In Detention, time doesn’t pass. The characters move through it and alter its substance. Time itself has a kind of invertebrate structure in the movie; it drifts forward, backward, into adjacent pockets of space. A revelation about a character will occasion a flashback, and these flashbacks themselves will manipulate the timeline; when Ione travels to 1992, her mother inhabits her body in the present, which is why her only frames of reference are ‘90s hunks. Later in the movie the characters discover that the world’s about to end; they make this discovery while stuck in detention in 2011, but the explosion that unmakes the world actually occurs in a chemistry class in 1992.
The movie seems to conceive of time as less of a thermodynamic arrow than a kind of cubist block. In the novel The Dispossessed by Ursula K. Le Guin, a physicist named Shevek develops a theory of simultaneity, which describes time as something that doesn’t flow as much as happen all at once, past and present infinitely occurring and contaminating each other. “Well, we think that time ‘passes,’ flows past us, but what if it is we who move forward, from past to future, always discovering the new?” he says. “It would be a little like reading a book, you see. The book is all there, all at once, between its covers. But if you want to read the story and understand it, you must begin with the first page, and go forward, always in order. So the universe would be a very great book, and we would be very small readers.” Shevek elaborates that people do not experience time exclusively as succession: for instance, in dreaming, time and its engines, cause and effect, can become displaced or meaningless. “In a dream there is no time, and succession is all changed about, and cause and effect are all mixed together,” he says. “In myth and legend there is no time. What past is it the tale means when it says ‘Once upon a time’?”
This is an opportunity presented by fiction, that the nature of time can be warped until it resembles our actual experience of it, in reality and dreams. Time is unstable fabric, able to expand or contract depending on how we move through it or how we observe others moving through it. Is a minute in conversation the same shape as a minute of solitude? Detention distorts this principle even further, until time is so shapeless that any adjustment will cause a rupture in some distant beyond or before.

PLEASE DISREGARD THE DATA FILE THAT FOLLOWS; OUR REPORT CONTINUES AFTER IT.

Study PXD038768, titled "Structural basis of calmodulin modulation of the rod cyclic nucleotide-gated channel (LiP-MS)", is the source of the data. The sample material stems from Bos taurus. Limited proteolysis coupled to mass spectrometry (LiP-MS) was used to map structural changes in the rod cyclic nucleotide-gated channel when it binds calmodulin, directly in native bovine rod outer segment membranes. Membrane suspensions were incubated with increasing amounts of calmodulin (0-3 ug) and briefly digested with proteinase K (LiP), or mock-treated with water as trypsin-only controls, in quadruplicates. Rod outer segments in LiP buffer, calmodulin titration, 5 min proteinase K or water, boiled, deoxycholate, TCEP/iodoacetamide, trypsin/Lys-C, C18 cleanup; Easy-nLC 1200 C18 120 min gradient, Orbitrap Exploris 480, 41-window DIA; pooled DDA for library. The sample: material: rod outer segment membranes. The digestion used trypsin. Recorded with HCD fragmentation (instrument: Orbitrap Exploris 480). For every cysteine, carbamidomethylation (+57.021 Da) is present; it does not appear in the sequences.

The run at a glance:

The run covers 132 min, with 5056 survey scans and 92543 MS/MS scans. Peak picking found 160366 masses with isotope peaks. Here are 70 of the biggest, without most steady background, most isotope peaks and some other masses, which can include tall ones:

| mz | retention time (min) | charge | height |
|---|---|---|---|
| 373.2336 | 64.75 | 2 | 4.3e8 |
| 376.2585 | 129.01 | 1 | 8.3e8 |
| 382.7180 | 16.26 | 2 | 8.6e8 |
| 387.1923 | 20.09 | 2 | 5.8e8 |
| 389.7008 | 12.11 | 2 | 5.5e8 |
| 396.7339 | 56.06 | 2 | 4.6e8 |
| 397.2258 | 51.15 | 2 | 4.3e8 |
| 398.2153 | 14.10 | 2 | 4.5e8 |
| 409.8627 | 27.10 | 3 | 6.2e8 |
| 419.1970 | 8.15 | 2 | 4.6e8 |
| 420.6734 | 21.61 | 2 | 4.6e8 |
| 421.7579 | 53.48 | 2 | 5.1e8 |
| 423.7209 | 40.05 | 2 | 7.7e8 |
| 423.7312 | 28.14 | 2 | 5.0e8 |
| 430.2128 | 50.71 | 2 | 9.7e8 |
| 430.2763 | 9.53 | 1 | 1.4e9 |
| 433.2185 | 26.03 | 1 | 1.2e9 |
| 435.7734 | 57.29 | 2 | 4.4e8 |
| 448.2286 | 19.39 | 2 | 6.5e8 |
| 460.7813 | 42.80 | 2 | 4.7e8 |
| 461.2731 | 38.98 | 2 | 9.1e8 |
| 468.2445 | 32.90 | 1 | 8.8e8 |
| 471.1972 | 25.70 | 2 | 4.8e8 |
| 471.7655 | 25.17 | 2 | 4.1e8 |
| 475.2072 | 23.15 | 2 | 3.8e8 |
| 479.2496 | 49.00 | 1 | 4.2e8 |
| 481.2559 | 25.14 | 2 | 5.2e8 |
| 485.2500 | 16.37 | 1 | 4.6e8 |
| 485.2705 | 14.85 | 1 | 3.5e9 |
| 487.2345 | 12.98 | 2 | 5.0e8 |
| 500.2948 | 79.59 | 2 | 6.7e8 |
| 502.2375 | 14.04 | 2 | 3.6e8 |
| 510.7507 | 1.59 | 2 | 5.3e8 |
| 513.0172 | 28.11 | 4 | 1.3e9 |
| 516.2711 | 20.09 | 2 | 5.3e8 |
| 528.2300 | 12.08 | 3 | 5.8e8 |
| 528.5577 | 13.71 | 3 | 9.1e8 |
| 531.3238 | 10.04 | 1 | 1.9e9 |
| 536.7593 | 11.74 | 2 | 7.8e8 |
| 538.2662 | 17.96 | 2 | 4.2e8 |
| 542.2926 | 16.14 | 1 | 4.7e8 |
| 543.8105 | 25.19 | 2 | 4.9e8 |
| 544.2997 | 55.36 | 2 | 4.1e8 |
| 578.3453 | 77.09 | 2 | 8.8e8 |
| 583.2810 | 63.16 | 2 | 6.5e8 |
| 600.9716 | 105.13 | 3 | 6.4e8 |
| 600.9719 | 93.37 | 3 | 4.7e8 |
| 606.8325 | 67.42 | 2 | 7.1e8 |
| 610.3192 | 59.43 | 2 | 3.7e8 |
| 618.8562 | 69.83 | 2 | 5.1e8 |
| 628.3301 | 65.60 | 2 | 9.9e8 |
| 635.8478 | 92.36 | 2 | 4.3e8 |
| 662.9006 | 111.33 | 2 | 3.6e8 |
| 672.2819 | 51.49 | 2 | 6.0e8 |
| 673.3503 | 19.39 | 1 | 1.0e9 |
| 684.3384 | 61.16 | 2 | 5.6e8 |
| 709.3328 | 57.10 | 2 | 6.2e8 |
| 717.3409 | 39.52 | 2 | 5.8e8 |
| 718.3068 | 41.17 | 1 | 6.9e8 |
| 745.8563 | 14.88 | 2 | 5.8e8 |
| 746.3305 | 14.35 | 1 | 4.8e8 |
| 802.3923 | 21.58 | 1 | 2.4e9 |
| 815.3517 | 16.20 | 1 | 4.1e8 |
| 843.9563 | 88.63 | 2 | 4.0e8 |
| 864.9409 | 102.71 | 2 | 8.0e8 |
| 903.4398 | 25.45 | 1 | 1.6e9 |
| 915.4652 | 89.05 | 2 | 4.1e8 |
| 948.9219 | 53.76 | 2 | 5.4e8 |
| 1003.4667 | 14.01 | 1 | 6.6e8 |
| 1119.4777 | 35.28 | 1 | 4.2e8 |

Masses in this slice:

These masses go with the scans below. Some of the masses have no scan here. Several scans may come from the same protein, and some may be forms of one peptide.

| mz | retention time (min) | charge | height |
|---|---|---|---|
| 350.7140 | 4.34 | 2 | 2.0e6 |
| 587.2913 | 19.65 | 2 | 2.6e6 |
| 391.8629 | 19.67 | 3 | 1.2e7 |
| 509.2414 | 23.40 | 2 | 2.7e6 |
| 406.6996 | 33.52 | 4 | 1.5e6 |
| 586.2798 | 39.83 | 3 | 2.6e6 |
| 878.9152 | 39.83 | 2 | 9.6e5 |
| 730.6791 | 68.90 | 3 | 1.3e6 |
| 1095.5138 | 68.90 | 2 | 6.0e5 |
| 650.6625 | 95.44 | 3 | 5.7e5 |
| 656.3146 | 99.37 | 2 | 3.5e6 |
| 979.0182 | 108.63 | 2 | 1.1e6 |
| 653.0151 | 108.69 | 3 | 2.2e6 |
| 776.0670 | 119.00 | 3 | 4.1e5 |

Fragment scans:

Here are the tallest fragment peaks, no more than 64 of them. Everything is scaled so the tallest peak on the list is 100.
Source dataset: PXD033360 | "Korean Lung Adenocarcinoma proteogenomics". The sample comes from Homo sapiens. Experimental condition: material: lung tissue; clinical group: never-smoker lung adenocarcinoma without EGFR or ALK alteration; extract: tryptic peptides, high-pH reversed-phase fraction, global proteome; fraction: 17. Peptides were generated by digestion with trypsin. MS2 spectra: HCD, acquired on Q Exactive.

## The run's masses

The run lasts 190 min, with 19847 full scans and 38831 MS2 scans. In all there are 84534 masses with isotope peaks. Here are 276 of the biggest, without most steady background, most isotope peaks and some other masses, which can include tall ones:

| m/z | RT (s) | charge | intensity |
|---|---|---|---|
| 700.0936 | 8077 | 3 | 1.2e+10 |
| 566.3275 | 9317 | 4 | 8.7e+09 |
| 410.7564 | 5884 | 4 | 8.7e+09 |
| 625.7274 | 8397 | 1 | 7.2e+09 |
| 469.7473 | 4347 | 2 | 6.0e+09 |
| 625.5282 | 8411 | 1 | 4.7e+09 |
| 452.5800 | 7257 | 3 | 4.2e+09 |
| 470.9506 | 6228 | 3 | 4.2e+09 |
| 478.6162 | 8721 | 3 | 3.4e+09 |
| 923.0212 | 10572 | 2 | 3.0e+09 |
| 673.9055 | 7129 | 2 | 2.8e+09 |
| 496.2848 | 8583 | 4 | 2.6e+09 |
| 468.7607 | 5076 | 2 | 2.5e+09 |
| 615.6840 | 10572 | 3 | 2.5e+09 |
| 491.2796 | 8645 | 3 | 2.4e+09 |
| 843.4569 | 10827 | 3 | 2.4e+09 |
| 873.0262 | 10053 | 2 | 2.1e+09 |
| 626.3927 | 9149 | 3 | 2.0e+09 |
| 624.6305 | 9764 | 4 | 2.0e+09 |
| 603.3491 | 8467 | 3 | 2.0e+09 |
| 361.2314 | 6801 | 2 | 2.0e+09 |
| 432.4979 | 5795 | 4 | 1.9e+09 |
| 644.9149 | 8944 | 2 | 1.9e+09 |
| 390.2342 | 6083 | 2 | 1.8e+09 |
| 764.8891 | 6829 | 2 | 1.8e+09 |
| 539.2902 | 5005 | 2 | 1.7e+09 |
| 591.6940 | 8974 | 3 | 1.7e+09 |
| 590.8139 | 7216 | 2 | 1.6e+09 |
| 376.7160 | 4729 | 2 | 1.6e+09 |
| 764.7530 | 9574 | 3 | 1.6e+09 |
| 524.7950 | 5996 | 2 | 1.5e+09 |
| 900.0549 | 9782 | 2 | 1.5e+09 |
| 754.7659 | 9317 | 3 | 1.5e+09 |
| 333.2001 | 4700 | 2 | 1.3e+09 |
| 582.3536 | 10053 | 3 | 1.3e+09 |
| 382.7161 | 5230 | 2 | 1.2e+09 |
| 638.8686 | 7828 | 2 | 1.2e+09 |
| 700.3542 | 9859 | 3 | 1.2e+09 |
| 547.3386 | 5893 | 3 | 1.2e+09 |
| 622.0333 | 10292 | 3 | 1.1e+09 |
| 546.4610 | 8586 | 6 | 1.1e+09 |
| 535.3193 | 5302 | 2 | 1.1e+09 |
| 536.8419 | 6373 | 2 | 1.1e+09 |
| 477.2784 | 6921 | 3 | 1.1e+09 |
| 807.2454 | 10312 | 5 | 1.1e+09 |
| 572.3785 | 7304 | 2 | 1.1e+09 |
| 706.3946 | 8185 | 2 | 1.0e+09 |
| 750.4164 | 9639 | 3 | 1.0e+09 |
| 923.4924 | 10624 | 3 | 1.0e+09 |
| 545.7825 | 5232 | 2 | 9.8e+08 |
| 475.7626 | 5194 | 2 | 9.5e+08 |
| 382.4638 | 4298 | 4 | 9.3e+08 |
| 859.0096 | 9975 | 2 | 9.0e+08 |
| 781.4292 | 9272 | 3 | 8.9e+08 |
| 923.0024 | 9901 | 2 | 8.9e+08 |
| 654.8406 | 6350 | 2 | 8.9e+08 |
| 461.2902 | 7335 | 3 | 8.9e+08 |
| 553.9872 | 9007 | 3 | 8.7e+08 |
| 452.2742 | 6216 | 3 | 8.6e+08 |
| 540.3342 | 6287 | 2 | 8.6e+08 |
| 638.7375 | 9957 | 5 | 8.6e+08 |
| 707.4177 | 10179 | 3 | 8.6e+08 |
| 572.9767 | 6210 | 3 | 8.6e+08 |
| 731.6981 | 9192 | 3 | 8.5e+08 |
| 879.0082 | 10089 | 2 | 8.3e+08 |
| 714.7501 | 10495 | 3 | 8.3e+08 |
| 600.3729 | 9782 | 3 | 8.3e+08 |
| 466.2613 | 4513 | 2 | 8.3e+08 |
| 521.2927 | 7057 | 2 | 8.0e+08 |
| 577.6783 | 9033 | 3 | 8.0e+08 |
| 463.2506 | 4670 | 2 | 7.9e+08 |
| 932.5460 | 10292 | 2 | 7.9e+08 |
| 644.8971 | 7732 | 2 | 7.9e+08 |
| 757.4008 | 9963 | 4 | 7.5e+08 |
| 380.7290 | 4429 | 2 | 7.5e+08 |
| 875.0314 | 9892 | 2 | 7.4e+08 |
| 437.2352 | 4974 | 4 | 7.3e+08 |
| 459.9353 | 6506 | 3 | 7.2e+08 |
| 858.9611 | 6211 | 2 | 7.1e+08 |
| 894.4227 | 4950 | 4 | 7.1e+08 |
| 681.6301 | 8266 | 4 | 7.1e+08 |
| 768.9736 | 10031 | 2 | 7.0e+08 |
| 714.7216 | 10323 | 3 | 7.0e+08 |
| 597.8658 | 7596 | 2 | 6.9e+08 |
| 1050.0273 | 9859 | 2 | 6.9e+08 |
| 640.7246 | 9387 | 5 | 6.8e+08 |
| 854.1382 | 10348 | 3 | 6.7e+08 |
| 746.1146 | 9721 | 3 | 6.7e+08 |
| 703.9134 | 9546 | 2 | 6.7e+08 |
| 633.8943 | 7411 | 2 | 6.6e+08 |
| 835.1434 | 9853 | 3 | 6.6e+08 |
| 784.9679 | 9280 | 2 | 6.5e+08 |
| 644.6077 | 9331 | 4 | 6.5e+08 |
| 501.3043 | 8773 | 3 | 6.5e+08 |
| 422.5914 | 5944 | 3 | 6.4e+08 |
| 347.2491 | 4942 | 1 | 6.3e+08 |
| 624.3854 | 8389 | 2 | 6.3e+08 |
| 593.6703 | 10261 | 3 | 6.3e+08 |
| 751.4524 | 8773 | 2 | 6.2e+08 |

When Sander is revealed as the agent of the apocalypse, the reasoning behind it is craven; Riley wouldn’t have sex with him, so he orchestrated the end of the world. Sander is a character we only access through his desperation and his references, which are themselves so narrow and hollow that they are tiny rhetorical ends of the world. He wears a Star Trek uniform to a party; before he kisses Riley he says, “Engage.” “Sander saw no future for us because he lived in the past,” Riley says at the end of the film. “So his experiment was to end time itself.”
Is it strange that a movie so densely referential would characterize nostalgia as a form of apocalypse? Pop culture references themselves can resemble collapsed universes, contextless and meaningless collisions of time. The most legitimate form of travel, the film wants to say, is simply living. In The Dispossessed, Le Guin similarly characterizes Shevek’s own experience of time: “Everything that had happened to him was a part of what was happening to him now.” Riley nearly says this outright. “We now know the greatest experiment isn’t traveling through time or making bombs,” she says. “The only way to change the past is to change the present.” But then she’s distracted by another form of time travel, one in which time is compressed and becomes repeatable. She interrupts her monologue and enters a kind of reverie. “...I can’t think to this song,” she says.
Brad Nelson is a Contributing Editor at Bright Wall/Dark Room. He is a writer living in Queens. His work has appeared in Spin, The Atlantic and the Village Voice.